While students provide feedback on our teaching in end-of-semester evaluations of instruction, by that point in the semester, it is too late to apply that feedback to improve your current students’ learning experience. Whereas course evaluation feedback can help you inform changes for subsequent semesters of teaching, mid-semester feedback allows you to adjust your approaches immediately to improve student learning and achievement.
Mid-semester feedback gives you the opportunity to tailor student feedback to your particular course and your students’ needs. It also provides you with the opportunity to engage students in a dialogue about their feedback and what it reveals about their experiences in your course. Importantly, demonstrating your own efforts to consider choices and make adjustments and improvements based on feedback models the kind of behavior we want students to adopt.
In this study, Hurney et al. (2014) examined a mid-semester course evaluation process called small group instructional diagnosis (SGID) in two different formats: traditional and student-centered. They found that both SGIDs produced favorable student perceptions of the learning environment, while the student-centered SGID had a significantly higher impact.
In this peer-reviewed article, Payette and Brown (2018) discuss a typical mid-semester feedback process step-by-step. They also share research on mid-semester feedback methods and provide alternative approaches that require fewer resources and/or less time commitment for faculty.
University of Connecticut’s Center for Excellence in Teaching and Learning offers “10 Reasons Why to Collect Mid-semester Feedback,” options for how to collect that feedback, suggestions for what to do with the results, and numerous examples of feedback surveys based on course modality.
Choose one of the following strategies to implement
Encourage students to complete a short survey in class or online around the mid-semester point of your course. Tailor your survey to the kind of information you want to gather about your students’ learning experiences in your class. Making the survey anonymous will encourage students to be honest and forthcoming. In Blackboard’s Original Course View, you can use the Survey tool. If you are using Ultra Course View, anonymous surveys are not currently available (they will be eventually), but you can use Qualtrics or Microsoft Forms to distribute your survey to students. For a quick and easy approach, you can use this link to duplicate a sample mid-semester survey in Microsoft Forms, make any changes you would like to it, and share the link to your students.
Ask a colleague to observe one of your class sessions to provide you with confidential feedback on your teaching approaches and observations on student engagement in your class. Before your colleague observes your class, meet with them to share course materials, discuss learning objectives and provide context for the class they will observe, and discuss what kind of feedback you want your colleague to focus on (including providing them with a feedback form if desired). After your colleague observes your course, you can meet with them again to discuss what they observed and ask for clarification on any written feedback they have provided.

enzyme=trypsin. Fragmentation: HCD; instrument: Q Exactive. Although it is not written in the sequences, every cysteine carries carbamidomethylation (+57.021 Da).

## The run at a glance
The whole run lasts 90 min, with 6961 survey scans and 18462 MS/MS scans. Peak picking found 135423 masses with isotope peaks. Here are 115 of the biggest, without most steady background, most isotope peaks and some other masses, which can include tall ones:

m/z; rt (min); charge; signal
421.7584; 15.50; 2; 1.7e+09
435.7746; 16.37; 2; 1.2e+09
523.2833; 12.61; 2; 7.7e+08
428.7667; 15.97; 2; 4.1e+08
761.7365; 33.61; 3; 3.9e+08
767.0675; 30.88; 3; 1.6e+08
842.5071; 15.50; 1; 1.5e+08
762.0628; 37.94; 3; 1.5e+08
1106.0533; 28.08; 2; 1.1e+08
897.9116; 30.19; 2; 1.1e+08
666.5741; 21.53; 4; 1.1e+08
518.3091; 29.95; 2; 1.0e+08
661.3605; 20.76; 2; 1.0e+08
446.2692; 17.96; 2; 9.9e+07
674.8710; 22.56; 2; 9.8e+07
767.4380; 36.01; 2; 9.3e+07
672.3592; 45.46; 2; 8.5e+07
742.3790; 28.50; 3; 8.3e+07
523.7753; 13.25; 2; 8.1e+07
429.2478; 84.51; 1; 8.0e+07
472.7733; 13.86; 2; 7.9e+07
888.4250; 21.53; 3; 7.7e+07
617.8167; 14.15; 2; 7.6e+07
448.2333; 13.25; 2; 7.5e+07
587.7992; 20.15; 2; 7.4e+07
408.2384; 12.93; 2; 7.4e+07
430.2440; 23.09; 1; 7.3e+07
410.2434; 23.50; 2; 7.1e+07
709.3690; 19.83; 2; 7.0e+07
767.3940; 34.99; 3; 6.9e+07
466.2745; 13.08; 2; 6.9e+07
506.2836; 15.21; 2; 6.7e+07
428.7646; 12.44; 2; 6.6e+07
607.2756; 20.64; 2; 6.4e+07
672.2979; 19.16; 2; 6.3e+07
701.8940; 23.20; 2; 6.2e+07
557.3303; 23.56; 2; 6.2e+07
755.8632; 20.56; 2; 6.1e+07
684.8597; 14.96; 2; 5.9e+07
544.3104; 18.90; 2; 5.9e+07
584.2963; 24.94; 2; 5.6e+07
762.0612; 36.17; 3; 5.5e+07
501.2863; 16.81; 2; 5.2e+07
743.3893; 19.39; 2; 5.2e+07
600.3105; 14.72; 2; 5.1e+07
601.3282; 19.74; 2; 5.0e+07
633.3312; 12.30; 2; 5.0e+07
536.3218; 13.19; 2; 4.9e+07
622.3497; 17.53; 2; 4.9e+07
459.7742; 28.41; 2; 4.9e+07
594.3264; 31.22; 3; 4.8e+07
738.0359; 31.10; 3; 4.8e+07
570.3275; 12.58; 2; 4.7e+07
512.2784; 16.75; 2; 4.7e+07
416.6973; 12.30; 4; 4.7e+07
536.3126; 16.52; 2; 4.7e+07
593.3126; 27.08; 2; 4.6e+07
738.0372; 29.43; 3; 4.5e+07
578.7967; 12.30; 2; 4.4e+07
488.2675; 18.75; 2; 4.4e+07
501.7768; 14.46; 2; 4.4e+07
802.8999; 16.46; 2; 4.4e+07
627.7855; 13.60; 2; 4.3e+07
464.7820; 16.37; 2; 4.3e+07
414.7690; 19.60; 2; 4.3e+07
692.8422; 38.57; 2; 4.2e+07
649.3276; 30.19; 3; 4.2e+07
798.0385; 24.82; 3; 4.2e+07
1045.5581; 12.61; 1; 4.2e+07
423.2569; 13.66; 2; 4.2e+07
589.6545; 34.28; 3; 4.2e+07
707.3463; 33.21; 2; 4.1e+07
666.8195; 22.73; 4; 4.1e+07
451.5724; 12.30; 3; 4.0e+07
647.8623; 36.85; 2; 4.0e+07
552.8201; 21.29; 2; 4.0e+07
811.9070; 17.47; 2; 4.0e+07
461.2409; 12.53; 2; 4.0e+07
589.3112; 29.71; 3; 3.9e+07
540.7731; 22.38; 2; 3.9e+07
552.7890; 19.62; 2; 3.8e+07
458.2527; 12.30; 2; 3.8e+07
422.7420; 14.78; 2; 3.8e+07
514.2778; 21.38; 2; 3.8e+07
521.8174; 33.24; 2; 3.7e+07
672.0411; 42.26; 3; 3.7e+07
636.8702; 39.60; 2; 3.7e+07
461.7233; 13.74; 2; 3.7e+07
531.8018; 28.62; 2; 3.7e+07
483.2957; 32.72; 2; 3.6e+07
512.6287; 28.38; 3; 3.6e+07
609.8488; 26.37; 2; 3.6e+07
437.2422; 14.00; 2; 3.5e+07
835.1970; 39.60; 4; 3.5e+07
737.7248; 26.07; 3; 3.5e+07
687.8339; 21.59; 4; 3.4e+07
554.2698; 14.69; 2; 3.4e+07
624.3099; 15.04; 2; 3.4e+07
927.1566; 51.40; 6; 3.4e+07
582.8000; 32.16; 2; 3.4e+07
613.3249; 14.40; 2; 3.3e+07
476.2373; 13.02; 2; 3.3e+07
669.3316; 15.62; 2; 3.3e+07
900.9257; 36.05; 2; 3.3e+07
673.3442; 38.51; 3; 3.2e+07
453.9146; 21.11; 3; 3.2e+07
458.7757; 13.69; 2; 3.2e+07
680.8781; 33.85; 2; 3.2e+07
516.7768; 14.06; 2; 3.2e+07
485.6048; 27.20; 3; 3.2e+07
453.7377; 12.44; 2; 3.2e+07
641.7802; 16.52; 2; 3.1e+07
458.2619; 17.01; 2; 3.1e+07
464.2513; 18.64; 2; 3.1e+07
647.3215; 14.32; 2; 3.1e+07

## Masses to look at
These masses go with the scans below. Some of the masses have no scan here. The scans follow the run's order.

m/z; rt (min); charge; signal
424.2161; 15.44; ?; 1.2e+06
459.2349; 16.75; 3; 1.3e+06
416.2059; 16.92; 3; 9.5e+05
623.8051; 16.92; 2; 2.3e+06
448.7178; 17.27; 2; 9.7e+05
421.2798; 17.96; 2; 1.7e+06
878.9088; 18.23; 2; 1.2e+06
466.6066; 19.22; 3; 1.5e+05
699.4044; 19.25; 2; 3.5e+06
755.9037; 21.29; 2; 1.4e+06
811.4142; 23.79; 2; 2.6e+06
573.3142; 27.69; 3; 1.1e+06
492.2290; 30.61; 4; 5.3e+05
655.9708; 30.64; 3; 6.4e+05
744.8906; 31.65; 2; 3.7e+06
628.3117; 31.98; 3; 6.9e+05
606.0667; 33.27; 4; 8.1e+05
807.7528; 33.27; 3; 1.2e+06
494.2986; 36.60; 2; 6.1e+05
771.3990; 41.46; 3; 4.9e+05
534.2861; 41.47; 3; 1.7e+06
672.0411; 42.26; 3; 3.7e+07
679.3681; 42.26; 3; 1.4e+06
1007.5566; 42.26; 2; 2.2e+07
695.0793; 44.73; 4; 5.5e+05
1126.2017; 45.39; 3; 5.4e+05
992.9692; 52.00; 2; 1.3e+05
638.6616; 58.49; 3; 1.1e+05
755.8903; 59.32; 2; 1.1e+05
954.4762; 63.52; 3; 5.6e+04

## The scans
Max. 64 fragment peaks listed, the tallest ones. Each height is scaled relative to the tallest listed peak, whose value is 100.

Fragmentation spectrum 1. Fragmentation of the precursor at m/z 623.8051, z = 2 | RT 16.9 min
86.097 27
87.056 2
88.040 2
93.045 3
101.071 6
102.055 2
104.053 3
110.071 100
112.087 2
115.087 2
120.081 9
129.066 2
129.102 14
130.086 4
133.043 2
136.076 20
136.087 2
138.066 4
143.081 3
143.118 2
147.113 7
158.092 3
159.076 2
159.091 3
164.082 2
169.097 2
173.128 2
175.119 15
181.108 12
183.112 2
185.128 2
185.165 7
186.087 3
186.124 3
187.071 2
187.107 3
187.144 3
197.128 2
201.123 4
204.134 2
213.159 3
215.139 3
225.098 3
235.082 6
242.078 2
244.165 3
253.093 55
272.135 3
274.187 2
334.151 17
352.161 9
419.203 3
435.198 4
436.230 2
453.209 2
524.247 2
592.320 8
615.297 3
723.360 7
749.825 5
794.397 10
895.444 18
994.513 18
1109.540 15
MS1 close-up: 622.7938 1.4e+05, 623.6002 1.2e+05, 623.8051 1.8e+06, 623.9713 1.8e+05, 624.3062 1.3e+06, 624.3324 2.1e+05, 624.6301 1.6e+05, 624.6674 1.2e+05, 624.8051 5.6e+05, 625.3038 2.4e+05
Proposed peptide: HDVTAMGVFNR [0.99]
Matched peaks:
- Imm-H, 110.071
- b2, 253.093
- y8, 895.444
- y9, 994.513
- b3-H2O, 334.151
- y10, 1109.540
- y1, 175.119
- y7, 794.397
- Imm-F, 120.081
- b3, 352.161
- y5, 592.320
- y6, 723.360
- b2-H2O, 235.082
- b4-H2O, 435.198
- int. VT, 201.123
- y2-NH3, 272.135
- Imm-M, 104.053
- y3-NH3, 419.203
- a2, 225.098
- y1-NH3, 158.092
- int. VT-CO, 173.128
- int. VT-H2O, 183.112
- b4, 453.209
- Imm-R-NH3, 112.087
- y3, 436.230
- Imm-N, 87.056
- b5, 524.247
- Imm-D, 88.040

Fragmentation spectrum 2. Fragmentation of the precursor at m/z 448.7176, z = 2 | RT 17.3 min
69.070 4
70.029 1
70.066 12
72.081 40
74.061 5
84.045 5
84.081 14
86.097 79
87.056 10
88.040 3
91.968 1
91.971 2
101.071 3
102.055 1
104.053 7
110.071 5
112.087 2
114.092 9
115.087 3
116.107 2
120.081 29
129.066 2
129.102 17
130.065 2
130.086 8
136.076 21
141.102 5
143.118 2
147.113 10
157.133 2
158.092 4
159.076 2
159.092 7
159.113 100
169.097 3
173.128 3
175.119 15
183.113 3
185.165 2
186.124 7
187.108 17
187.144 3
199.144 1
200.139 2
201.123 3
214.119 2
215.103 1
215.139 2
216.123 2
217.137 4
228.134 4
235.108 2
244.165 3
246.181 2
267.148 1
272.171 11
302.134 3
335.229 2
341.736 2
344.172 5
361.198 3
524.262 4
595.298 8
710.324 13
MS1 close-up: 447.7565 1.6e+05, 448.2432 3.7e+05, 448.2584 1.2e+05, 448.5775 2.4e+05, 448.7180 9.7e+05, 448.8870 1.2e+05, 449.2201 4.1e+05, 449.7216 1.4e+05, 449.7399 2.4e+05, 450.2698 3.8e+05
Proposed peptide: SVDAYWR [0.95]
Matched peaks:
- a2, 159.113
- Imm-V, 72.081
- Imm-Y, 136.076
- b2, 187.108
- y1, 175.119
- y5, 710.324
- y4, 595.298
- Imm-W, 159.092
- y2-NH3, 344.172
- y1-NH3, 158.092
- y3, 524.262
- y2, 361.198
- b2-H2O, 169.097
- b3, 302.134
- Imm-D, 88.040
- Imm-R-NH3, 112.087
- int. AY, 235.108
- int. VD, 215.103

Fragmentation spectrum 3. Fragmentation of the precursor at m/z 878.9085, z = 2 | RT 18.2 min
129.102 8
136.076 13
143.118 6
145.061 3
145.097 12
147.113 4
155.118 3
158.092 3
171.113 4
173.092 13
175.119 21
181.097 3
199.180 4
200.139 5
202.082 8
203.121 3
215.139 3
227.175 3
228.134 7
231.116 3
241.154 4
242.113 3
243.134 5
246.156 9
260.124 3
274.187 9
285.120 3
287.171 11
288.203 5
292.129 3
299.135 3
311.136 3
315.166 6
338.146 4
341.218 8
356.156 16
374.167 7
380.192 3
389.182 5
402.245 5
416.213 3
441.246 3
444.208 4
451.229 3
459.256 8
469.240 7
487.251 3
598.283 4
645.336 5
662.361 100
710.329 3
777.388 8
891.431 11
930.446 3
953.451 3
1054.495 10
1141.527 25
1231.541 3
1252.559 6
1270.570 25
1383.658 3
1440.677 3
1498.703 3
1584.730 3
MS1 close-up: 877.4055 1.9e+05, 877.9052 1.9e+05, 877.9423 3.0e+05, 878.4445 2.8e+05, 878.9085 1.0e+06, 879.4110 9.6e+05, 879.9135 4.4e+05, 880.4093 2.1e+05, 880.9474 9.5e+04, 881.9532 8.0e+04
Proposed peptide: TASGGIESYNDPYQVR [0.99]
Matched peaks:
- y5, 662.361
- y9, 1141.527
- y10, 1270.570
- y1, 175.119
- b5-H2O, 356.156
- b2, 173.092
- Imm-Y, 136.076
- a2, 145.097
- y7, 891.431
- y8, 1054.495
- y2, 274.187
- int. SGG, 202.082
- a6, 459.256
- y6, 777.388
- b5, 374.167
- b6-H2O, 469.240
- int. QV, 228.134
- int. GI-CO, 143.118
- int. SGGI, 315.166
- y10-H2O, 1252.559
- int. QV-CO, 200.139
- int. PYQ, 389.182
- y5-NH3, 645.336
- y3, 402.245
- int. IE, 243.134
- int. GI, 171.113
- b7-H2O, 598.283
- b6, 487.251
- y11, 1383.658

CITL can conduct a limited number of confidential classroom observations each semester, as well, if you are interested in being observed by someone outside of your department.
Conduct your mid-semester survey as a live focus group with your students to gather collective feedback. You can lead the focus group, but you may get more (or more honest) feedback if you have a neutral third-party, such as a faculty colleague, conduct the focus group instead. It may be a good idea to break the class up into smaller groups for focus group sessions so that everyone has a chance to contribute to the conversation. Focus groups can be conducted in person, but they could also be conducted virtually to make it more convenient for students and the facilitator. Alternatively, you could break students up into groups and provide them with a limited number of questions they should compile responses to as a small group in a shared document. The documents can then be shared with you anonymously or you can have students share them aloud in class as you take notes on their feedback.
Students' lives are complex, so the support they need is equally complex. Here are a few more resources on connecting students with support resources.
Please review the resources and select at least one of the recommended strategies to implement. Make a note to yourself about the strategy you used and the impact that it had.
In two weeks, we will share resources on collecting mid-semester feedback. If you have any questions or concerns in the meantime, feel free to let us know at email@example.com.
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